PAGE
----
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U.S. House to vote on tax breaks

Bryan Alaspa's picture

The controversial tax breaks for those earning $250,000 or less a year, will be voted on by the U.S. House of Representatives. House Majority Leader Steny Hoyer announced early on Thursday that the House will look at permanently extending the cuts.

According to Hoyer the House bill will include a statement that would make the tax breaks a permanent feature. The bill would include tax breaks for the middle class, married couples, a child tax credit and an earned income tax credit.

Republicans want more

Republican members, however, say that the tax breaks do not go far enough. They are proponents of extending tax breaks to the wealthy. They released statements at the same time as Hoyer stating that fairness dictates that the tax breaks should be extended for all Americans, including those earning more than $250,000 a year.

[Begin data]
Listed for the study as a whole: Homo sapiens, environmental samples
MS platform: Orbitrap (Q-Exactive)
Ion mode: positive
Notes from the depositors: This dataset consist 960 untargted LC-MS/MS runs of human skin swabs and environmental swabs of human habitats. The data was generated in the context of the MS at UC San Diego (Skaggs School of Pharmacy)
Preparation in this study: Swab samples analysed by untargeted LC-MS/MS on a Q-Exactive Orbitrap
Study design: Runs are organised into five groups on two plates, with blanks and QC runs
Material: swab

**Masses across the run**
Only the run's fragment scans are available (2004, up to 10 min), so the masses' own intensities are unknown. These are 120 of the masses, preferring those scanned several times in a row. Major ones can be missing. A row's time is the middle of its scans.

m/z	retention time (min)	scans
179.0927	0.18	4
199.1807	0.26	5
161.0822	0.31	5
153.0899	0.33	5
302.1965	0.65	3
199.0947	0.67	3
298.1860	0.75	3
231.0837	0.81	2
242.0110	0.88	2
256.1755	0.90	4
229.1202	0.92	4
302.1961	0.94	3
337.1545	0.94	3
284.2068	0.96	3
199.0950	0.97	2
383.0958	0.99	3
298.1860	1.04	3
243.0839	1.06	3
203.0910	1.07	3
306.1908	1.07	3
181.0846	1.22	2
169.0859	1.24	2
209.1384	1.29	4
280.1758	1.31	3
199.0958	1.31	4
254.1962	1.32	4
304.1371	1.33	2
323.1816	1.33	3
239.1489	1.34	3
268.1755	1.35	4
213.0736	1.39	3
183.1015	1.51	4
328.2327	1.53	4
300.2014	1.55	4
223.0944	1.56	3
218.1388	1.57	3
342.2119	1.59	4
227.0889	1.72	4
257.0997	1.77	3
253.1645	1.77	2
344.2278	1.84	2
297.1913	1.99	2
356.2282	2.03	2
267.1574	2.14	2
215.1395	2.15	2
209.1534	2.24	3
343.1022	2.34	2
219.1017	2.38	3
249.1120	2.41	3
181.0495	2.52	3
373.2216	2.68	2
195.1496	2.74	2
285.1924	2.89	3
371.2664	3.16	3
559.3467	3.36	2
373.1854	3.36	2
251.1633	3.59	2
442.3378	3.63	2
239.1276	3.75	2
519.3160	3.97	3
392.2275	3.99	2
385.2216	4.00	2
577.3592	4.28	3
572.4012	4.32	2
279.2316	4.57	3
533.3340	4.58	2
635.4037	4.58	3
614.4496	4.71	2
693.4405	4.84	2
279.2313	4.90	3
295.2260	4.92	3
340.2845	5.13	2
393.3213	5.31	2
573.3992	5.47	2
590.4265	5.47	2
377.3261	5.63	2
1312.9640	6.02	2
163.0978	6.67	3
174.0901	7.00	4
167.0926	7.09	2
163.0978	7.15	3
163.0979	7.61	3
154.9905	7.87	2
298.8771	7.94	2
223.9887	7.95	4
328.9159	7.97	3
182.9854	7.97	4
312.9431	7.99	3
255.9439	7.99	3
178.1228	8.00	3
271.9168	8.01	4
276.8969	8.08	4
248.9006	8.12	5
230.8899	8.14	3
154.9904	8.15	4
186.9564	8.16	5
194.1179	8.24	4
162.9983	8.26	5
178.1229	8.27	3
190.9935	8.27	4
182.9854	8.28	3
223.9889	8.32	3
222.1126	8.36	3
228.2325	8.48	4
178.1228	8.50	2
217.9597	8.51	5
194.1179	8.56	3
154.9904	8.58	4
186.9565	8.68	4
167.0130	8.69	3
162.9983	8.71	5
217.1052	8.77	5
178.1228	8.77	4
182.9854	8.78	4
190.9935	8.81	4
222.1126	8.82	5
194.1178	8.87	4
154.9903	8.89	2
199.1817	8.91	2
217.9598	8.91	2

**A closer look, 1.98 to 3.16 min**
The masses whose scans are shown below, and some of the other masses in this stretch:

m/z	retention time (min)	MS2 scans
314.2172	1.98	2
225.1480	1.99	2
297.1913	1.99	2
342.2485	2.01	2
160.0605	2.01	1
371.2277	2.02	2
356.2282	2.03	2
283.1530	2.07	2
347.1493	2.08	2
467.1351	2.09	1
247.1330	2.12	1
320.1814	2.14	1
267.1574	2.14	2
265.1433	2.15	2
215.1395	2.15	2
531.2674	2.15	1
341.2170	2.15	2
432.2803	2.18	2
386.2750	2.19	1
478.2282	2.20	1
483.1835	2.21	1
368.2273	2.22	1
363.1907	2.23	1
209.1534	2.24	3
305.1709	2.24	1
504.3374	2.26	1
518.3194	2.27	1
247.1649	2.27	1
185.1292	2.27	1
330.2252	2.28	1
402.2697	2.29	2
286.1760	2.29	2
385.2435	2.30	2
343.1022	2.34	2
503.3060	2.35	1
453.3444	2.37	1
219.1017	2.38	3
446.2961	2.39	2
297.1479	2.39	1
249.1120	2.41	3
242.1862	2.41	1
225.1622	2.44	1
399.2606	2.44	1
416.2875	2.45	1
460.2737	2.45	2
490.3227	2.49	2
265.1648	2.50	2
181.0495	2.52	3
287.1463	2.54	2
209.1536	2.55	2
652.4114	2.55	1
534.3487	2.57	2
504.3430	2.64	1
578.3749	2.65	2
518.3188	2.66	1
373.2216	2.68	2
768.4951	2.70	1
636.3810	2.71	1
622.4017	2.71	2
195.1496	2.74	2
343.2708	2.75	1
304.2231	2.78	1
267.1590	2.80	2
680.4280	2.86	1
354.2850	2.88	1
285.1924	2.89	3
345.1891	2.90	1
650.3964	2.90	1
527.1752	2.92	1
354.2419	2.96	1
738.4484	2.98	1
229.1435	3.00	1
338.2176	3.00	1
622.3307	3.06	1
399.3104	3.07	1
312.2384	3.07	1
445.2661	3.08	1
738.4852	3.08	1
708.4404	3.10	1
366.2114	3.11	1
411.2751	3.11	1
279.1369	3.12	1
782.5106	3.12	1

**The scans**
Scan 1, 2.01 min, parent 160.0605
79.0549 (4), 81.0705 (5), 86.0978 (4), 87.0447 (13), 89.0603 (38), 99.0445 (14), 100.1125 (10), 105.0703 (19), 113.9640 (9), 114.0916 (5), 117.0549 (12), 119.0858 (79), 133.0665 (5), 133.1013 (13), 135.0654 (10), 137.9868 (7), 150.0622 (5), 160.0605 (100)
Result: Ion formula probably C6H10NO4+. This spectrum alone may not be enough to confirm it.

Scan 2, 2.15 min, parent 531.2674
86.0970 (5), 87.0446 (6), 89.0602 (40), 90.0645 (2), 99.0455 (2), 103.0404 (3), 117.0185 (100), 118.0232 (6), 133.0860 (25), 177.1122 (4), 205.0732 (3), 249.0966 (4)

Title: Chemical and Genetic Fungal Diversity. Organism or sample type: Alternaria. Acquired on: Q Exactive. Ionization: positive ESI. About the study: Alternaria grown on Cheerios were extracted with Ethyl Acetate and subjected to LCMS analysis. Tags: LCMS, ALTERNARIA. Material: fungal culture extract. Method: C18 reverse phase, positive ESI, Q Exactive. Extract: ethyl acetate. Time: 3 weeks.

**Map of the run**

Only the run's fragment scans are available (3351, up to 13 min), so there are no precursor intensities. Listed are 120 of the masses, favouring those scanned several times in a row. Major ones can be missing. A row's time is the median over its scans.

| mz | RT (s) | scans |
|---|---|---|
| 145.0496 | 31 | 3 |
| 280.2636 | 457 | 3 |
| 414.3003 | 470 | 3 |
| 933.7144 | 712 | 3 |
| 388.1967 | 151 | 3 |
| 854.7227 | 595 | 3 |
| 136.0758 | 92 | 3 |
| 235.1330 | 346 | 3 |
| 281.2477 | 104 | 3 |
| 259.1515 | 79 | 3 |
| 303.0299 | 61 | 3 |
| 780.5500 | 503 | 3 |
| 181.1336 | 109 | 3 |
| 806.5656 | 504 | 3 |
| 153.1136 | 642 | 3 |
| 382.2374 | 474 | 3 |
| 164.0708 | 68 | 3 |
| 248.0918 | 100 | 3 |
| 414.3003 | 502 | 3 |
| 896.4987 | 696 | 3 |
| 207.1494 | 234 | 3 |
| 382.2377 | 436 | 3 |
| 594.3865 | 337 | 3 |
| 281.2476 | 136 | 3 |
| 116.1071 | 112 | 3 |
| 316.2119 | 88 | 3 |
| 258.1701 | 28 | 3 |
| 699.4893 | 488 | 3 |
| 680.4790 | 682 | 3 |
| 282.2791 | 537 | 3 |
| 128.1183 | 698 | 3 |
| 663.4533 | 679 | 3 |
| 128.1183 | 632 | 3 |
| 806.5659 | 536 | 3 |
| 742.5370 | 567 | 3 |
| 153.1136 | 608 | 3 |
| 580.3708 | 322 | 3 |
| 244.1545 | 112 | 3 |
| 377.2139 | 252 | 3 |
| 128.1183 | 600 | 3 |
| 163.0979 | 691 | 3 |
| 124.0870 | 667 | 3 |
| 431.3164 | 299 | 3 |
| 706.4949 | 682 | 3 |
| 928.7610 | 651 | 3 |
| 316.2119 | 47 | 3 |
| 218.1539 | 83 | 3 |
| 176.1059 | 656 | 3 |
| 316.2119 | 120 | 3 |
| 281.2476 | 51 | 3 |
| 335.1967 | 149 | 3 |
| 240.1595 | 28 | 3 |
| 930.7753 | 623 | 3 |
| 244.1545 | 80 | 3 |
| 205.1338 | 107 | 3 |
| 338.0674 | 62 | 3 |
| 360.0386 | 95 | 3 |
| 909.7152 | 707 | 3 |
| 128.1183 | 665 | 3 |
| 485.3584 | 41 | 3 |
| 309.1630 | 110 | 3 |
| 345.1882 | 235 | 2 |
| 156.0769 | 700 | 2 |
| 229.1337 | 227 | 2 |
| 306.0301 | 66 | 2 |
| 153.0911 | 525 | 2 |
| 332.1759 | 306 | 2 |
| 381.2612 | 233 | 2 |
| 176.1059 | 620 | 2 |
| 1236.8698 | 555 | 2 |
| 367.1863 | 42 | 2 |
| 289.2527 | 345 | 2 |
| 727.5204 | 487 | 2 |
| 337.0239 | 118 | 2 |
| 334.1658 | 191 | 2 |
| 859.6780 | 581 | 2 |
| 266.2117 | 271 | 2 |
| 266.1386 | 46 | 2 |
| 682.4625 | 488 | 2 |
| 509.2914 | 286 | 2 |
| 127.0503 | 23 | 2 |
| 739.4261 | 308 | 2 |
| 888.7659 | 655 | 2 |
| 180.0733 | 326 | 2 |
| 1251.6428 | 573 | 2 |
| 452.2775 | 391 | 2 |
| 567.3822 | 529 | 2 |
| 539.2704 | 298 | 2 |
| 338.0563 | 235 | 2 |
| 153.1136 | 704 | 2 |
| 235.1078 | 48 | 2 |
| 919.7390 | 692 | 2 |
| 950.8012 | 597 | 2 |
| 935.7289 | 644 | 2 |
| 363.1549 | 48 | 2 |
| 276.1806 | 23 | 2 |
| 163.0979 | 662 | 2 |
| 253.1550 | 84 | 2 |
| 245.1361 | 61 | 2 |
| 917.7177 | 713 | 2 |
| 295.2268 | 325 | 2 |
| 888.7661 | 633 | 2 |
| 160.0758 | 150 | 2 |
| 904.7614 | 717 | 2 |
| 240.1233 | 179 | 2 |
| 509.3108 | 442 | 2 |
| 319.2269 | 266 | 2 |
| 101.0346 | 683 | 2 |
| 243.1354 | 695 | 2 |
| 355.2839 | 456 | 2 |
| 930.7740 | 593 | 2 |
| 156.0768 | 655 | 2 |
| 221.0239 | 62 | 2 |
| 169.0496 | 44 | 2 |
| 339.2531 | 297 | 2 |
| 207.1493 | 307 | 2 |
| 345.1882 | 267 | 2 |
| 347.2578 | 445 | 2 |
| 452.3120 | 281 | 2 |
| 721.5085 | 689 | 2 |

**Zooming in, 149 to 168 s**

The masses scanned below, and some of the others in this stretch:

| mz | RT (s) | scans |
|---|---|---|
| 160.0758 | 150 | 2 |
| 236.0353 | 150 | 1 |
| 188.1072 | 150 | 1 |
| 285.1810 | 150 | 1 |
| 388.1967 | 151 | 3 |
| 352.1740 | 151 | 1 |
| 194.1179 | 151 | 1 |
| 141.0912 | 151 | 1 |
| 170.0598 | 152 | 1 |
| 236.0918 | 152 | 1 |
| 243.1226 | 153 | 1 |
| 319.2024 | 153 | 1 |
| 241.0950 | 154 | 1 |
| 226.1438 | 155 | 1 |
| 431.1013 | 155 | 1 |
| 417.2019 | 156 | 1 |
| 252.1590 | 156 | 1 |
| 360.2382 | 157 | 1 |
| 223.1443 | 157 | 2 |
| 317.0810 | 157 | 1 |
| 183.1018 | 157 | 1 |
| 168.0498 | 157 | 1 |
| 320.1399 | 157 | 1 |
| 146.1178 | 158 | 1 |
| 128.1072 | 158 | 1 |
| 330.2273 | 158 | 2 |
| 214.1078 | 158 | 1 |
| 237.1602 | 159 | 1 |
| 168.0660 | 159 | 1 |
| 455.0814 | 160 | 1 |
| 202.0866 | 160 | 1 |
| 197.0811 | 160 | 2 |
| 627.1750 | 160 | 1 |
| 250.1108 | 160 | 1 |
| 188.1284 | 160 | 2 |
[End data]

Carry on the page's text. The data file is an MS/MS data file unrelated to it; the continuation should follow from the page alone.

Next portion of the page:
The Republicans have already threatened to gridlock Congress as it heads into it lame-duck session. The lame-duck session is the time, such as right now, before the newly elected members are sworn in to the House and Senate. They have said that they will block all legislation until the tax cuts, known as the “Bush-era tax cuts,” are extended.

The tax cut the Republicans are fighting so hard for were first created in 2001 and then in 2003. They were put into effect by President George W. Bush. They expire on December 31, 2010. Republicans insist that letting the tax cuts lapse will hurt business and prevent an increase in job hiring across the country.

Democrats, meanwhile, argue that extending the cuts will cost the American economy $700 billion. Their claims is that such a cost would be fiscally irresponsible.

Negotiations about the tax cuts actually got started on Wednesday. Hoyer stated that he felt a vote on the middle-class tax cuts would not delay the negotiations currently under way over the broader tax cuts. Republicans, however, seem unmoved by that argument and insist that they will not budge or vote on anything until the Bush-era tax cuts are extended.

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